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Today, it’s a right all too easily taken for granted. Each year, American citizens of all genders and races are able to head to the voting polls and cast ballots for candidates in local, state and federal elections.

It is difficult to comprehend in today’s society, but up until a century ago, the right to vote in the U.S. was extended only to men.

Members of the Kenosha Woman’s Club on Monday looked back at a pivotal moment in history and the prominent part Wisconsin played in ensuring the 19th amendment would move forward.

While lawmakers in Washington, D.C., voted to add the 19th Amendment to the U.S. Constitution, at least three-fourths of the states needed to ratify, or pass, the amendment to make it official.

Wisconsin, as it so happens, was the first in the U.S. to do so, filing the passing with the federal government on June 10, 1919.

The 19th Amendment, part of the women’s suffrage movement, had been in the making several years prior, but was briefly sidelined by World War I.

“I don’t think people realize what went into it,” said Deb Strecker, president of the Kenosha Woman’s Club, which has roots as a local organization stretching back 128 years.

Strecker and other leaders within the club held an open house at their facility, 6028 Eighth Ave., on Monday, giving visitors a glimpse into the passage of the 19th Amendment and the suffrage movement.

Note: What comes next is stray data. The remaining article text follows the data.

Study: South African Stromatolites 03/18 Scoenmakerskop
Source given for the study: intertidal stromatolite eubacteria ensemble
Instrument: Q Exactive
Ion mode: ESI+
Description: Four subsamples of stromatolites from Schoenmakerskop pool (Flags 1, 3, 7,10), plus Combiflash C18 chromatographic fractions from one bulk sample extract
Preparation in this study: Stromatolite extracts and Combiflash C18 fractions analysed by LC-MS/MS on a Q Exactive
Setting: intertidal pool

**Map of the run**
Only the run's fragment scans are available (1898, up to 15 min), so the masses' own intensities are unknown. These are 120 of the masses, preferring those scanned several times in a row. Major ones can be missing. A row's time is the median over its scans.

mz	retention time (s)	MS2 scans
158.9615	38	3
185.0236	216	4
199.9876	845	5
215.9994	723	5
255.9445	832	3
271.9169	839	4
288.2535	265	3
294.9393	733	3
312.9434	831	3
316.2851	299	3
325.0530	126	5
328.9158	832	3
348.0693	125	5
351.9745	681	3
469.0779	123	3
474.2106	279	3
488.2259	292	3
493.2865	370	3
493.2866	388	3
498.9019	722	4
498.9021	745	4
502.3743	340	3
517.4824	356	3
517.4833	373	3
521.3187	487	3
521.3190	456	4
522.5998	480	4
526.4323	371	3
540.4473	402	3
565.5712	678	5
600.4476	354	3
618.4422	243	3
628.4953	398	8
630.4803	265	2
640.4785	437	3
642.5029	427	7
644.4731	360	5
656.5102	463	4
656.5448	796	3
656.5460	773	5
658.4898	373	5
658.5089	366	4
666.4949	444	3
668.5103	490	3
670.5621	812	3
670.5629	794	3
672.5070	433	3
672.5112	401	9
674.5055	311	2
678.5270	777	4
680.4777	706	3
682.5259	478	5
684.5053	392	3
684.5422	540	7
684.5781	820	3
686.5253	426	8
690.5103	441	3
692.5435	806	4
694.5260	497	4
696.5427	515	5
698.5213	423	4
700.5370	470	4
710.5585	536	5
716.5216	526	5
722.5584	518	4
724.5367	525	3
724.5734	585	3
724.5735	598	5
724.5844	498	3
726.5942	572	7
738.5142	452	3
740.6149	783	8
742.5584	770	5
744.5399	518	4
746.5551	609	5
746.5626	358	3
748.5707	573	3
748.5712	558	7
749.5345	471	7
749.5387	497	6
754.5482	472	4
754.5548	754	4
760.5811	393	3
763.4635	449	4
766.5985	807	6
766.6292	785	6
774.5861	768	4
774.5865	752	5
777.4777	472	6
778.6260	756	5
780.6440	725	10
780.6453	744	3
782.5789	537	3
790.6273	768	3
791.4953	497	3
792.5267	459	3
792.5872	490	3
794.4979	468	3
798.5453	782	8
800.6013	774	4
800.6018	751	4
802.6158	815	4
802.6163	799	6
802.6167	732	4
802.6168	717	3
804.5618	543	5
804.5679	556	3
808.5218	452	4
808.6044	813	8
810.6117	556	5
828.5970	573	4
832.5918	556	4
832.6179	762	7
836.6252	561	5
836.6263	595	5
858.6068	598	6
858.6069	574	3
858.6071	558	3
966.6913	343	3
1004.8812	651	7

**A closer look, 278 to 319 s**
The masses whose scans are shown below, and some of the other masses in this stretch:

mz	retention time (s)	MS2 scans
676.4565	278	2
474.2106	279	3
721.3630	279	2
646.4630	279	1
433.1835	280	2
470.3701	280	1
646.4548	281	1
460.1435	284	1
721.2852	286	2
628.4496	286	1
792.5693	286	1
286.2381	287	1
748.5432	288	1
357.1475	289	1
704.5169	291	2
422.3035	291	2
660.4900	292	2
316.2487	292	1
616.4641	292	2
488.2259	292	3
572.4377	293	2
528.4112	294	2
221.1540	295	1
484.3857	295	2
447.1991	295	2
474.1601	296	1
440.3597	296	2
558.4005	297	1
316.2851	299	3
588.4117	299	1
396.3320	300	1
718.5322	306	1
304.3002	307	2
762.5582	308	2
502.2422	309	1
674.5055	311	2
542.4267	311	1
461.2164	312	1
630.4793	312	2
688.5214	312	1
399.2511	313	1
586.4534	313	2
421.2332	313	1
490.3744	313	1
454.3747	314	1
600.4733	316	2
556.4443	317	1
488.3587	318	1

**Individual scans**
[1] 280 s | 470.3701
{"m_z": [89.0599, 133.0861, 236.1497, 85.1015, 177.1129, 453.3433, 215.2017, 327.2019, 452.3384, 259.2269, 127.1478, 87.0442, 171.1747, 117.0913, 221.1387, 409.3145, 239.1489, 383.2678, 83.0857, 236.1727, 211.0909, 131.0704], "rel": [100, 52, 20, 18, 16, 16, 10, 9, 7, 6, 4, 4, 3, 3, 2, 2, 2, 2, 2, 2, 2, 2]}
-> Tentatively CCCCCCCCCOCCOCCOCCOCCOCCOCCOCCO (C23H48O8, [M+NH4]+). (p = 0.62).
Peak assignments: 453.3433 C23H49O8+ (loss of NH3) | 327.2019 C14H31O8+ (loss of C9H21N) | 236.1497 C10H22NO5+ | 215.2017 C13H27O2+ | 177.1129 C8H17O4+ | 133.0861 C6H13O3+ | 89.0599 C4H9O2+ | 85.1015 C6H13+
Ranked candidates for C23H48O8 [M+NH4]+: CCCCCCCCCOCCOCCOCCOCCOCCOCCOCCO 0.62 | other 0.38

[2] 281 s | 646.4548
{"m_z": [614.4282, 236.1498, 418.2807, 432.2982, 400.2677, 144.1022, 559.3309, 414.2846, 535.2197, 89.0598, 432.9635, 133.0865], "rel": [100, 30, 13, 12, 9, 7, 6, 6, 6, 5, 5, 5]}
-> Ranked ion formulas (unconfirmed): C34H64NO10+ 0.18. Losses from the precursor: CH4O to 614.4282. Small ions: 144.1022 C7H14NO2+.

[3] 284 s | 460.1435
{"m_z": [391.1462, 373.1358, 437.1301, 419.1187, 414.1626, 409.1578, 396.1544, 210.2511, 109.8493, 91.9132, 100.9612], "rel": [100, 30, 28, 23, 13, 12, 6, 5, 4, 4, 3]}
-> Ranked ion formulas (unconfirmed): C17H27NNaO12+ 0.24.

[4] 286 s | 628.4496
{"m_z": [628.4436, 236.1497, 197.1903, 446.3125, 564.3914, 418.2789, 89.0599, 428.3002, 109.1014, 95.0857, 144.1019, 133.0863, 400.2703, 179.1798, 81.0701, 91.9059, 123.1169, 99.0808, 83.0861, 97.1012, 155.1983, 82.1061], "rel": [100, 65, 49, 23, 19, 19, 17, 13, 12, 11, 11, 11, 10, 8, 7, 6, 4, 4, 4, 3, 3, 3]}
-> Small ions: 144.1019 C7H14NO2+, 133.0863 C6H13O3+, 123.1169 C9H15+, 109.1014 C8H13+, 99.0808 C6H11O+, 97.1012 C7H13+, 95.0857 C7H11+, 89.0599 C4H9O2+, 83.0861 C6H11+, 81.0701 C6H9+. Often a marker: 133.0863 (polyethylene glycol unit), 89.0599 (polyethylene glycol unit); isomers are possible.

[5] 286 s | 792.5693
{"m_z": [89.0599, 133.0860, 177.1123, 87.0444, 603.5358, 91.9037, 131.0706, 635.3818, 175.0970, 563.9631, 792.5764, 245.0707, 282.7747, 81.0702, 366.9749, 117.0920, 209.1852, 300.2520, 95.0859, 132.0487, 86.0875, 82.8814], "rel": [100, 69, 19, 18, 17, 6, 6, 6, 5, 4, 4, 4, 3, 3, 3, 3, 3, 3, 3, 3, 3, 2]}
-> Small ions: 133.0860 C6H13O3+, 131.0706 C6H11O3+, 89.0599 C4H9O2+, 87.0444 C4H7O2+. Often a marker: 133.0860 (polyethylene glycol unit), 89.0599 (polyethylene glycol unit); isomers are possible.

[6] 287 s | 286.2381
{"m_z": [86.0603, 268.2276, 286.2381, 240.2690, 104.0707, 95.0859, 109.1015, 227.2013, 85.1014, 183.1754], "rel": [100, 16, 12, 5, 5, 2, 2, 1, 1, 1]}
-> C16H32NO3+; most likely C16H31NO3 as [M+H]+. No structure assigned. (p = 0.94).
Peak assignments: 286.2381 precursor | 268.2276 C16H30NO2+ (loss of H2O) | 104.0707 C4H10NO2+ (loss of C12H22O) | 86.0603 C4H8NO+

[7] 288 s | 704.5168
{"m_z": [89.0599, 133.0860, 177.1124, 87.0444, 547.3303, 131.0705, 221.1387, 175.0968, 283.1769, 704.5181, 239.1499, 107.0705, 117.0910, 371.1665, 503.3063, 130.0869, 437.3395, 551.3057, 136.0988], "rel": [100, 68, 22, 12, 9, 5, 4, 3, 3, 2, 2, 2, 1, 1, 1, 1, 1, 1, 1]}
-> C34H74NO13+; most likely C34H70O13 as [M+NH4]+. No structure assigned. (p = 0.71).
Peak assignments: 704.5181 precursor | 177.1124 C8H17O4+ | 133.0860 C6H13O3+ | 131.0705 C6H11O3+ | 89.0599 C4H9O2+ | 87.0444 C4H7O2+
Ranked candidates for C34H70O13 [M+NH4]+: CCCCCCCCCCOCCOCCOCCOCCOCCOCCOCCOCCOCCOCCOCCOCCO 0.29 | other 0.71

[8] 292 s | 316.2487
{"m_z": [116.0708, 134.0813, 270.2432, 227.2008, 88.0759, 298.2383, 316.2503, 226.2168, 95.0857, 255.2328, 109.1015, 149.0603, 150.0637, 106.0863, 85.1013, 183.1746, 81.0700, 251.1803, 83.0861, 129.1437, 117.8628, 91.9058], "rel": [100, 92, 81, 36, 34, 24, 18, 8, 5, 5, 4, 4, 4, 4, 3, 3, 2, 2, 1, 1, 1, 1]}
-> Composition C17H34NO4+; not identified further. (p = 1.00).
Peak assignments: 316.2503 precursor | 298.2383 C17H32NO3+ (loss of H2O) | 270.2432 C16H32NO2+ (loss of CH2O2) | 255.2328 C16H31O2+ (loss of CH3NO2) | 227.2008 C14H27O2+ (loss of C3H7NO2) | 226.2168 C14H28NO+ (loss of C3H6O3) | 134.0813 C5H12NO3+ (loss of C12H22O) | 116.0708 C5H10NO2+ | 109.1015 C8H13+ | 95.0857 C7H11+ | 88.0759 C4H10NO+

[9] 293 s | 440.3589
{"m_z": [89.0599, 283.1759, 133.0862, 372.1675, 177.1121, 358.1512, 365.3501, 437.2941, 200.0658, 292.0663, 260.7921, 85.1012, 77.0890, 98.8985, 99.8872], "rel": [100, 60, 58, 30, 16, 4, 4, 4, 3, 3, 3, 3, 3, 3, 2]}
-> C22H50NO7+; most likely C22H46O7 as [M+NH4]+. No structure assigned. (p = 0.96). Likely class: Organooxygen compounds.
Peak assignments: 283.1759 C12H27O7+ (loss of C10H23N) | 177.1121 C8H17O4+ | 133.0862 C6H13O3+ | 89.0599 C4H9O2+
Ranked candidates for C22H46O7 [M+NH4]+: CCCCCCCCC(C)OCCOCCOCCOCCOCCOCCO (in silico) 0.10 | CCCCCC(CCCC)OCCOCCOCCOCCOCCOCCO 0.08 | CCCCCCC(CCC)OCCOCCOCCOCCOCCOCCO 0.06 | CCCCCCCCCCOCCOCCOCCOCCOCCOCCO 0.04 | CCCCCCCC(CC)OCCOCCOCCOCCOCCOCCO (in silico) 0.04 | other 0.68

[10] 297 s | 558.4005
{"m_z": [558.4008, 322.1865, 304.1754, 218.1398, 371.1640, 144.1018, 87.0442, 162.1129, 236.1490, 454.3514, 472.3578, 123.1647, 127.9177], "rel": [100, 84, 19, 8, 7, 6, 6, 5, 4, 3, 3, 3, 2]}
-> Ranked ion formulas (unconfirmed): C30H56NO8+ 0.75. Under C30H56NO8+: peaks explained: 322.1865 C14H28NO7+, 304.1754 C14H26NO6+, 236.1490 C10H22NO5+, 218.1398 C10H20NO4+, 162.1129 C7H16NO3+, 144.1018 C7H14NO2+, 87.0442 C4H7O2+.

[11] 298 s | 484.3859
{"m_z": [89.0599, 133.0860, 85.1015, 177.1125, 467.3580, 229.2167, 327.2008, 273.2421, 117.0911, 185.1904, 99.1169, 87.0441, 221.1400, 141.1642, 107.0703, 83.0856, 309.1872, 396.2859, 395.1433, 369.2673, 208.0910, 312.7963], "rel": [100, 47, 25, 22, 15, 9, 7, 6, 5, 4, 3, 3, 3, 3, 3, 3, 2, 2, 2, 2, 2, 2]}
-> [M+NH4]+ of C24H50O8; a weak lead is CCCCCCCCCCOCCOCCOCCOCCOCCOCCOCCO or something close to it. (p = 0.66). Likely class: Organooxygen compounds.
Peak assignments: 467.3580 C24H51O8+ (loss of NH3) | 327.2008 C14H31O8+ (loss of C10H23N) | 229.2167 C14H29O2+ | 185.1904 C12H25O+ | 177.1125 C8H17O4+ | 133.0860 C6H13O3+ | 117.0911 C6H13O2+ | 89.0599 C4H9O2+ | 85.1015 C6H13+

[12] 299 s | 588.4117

Some of the members of the Kenosha Woman’s Club from a century ago played a role in lobbying to give women the right to vote.

“I admire them a great deal because of what they had to do,” Strecker said.

Carol Schweinfurth, a longtime member of the Kenosha Woman’s Club, was perusing old documents — some of them written around the time of the suffrage movement — at Monday’s open house.

“It was incredible what they achieved in life,” Schweinfurth said of her predecessors.

Pausing to remember the passage of the 19th Amendment is important, said Kathy Herr, who serves as club treasurer.

“I think you have to know where you came from to know where you are today,” Herr said. “You can’t take it for granted.”

Herr said Monday’s open house is one of several events in the works to commemorate the passage of the 19th Amendment.

The Kenosha Woman’s Club, which currently has close to 50 members, is involved in a number of other projects, including its “Blue Ribbon” campaign for police officers and Quilts of Valor, which are presented to local veterans.

“We have our fingers in a lot of different things,” Schweinfurth said.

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